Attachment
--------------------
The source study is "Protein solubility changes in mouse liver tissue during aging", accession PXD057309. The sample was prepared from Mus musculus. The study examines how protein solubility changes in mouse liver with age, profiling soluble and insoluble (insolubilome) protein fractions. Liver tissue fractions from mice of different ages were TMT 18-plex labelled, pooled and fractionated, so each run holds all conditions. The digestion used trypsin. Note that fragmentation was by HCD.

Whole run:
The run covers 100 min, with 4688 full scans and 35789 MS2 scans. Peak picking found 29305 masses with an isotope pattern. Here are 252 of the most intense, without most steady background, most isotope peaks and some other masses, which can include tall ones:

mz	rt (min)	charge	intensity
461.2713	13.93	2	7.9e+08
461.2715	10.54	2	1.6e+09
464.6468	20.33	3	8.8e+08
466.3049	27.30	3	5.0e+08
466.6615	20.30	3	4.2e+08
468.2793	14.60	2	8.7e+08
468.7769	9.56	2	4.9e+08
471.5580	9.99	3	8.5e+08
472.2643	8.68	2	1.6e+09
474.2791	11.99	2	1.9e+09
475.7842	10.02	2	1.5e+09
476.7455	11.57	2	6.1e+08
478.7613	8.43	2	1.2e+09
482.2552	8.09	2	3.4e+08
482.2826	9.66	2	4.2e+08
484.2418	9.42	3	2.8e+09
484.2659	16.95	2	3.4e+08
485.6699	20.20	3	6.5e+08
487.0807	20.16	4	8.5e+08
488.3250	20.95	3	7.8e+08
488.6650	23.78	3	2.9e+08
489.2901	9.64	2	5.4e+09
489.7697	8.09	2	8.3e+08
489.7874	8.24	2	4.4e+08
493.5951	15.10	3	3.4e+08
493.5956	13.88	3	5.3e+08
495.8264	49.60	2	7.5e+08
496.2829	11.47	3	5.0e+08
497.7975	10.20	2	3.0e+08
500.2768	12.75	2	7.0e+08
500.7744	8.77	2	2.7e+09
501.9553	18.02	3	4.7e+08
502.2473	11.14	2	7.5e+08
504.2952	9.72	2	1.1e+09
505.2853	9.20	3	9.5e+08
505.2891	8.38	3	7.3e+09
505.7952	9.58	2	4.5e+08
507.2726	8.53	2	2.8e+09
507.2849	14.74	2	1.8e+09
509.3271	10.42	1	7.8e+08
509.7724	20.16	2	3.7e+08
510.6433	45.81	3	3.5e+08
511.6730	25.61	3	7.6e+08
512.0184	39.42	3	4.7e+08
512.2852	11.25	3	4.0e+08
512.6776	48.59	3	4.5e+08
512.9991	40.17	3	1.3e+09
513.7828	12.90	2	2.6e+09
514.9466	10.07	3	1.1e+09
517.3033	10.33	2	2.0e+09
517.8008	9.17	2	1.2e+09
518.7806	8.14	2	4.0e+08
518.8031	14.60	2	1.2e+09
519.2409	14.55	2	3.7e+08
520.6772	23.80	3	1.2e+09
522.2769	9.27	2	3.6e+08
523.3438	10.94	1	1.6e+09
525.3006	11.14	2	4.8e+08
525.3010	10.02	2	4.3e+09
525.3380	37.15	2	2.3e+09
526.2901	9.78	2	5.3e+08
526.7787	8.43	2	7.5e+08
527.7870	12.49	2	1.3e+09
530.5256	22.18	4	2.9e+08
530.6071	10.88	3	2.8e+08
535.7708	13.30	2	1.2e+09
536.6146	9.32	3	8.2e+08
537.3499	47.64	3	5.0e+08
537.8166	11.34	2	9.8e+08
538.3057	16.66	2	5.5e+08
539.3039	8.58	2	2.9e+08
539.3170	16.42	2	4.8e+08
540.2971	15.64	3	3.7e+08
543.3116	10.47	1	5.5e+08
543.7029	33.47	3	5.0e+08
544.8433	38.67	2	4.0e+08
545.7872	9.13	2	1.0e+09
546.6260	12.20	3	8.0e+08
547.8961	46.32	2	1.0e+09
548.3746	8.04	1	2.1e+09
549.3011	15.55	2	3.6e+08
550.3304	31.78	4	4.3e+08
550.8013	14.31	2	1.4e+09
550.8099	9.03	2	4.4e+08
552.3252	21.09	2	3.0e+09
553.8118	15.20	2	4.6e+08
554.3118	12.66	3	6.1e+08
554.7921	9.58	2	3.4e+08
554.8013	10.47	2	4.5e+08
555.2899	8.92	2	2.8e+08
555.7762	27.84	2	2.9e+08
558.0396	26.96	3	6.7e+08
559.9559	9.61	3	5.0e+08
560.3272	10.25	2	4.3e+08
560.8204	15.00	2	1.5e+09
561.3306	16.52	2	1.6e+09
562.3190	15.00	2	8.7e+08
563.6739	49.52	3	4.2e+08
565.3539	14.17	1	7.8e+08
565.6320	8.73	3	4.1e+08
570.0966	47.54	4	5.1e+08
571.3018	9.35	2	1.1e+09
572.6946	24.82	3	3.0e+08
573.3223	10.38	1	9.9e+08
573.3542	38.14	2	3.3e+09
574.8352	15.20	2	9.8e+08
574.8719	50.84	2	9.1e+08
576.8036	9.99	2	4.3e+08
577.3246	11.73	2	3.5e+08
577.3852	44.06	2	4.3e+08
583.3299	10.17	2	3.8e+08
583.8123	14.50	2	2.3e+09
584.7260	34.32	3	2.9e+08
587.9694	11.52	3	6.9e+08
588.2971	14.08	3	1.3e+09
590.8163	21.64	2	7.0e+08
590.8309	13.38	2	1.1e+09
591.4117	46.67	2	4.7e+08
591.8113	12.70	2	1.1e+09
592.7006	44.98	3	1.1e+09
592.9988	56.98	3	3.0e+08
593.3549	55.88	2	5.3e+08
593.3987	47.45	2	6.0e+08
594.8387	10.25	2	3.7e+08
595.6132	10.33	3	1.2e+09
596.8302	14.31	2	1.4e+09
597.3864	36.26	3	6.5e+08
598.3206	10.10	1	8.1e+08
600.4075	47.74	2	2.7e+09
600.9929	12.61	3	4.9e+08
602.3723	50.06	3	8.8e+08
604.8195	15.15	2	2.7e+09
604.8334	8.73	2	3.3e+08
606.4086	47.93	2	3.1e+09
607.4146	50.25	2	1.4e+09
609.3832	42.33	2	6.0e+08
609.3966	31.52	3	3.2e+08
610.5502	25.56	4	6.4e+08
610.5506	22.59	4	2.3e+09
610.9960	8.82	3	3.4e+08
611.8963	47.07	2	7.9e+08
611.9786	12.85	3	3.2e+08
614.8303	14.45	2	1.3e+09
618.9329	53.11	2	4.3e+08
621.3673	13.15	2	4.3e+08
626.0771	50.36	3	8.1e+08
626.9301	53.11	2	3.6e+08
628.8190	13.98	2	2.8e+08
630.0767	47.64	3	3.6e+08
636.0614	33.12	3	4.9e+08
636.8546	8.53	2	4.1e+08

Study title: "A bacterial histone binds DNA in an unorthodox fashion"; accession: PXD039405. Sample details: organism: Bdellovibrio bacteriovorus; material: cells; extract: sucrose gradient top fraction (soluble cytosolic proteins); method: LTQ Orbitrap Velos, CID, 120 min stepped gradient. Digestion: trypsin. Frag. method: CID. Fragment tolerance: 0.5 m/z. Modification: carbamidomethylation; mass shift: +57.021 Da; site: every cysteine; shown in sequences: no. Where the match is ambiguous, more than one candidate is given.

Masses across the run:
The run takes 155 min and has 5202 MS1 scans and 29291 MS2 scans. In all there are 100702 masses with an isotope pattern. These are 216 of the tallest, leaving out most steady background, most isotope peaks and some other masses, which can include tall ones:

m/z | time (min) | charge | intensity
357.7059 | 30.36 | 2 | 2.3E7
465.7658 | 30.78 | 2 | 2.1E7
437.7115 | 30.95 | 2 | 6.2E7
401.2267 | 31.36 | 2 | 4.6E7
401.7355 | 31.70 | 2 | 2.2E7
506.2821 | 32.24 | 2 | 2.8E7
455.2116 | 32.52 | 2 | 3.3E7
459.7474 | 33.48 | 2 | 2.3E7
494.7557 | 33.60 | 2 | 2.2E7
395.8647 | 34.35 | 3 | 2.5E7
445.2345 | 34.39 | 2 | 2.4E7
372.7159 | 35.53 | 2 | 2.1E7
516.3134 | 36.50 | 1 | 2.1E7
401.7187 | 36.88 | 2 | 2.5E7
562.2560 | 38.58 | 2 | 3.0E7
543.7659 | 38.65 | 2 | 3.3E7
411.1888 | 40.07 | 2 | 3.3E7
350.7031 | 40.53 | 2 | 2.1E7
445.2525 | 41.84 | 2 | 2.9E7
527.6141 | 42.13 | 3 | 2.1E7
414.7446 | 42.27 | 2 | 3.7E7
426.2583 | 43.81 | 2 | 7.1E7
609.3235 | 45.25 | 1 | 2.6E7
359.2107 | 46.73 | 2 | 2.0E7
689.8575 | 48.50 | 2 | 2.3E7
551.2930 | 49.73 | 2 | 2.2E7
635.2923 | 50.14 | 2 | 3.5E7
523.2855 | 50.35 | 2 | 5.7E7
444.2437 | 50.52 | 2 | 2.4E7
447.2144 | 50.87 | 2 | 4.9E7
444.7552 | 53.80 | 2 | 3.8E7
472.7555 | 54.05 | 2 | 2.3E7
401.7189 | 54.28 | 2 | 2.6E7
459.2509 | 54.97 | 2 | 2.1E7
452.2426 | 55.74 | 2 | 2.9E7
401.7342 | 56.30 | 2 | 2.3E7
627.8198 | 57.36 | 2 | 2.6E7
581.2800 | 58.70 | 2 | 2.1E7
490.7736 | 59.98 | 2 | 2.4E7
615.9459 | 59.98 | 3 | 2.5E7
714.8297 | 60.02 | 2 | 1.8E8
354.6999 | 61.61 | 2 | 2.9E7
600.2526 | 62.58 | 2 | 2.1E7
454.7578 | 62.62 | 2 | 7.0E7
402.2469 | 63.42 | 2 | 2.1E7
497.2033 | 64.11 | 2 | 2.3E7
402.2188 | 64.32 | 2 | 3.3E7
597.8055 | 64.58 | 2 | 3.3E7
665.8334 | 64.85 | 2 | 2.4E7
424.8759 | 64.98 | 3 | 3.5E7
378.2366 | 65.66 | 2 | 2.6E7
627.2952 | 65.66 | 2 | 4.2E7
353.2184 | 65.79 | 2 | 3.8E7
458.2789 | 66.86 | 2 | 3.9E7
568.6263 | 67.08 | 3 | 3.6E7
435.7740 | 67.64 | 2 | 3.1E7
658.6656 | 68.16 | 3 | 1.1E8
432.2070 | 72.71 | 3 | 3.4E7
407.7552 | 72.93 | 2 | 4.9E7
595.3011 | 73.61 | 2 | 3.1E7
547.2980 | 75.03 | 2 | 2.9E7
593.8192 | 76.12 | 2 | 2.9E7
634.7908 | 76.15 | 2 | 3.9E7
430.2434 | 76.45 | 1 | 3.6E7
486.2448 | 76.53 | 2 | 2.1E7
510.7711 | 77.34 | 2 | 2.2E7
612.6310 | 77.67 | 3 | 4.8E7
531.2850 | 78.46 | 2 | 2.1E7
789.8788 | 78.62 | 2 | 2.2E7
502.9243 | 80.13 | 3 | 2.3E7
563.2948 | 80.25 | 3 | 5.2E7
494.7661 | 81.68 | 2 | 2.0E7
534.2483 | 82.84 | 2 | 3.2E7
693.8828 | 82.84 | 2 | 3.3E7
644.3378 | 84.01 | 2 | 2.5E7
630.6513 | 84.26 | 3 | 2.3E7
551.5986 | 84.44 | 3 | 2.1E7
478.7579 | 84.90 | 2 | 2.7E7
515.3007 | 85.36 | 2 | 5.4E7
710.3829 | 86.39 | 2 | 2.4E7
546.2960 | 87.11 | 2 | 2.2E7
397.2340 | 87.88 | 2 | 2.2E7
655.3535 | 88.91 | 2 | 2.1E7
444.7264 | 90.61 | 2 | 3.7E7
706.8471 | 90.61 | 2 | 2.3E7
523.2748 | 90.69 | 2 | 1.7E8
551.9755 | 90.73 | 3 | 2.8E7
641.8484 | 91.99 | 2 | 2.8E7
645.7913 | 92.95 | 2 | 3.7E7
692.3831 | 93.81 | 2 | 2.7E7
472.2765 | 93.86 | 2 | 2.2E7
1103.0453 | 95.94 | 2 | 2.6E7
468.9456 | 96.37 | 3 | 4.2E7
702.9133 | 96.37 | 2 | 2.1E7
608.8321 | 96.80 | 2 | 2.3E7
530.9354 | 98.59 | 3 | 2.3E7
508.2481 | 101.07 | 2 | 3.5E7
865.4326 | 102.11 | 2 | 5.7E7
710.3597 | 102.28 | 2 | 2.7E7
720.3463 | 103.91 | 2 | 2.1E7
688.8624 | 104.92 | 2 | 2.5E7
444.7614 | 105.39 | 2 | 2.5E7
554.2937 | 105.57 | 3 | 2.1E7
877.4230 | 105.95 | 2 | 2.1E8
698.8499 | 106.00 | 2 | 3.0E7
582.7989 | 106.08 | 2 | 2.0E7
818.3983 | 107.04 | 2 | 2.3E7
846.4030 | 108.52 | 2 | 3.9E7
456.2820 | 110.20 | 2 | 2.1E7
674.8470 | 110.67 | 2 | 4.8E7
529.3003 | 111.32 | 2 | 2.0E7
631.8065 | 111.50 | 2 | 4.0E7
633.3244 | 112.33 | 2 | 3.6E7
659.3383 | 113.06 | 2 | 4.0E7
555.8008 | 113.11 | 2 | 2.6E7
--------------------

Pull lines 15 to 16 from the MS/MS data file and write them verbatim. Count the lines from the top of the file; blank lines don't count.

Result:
475.7842	10.02	2	1.5e+09
476.7455	11.57	2	6.1e+08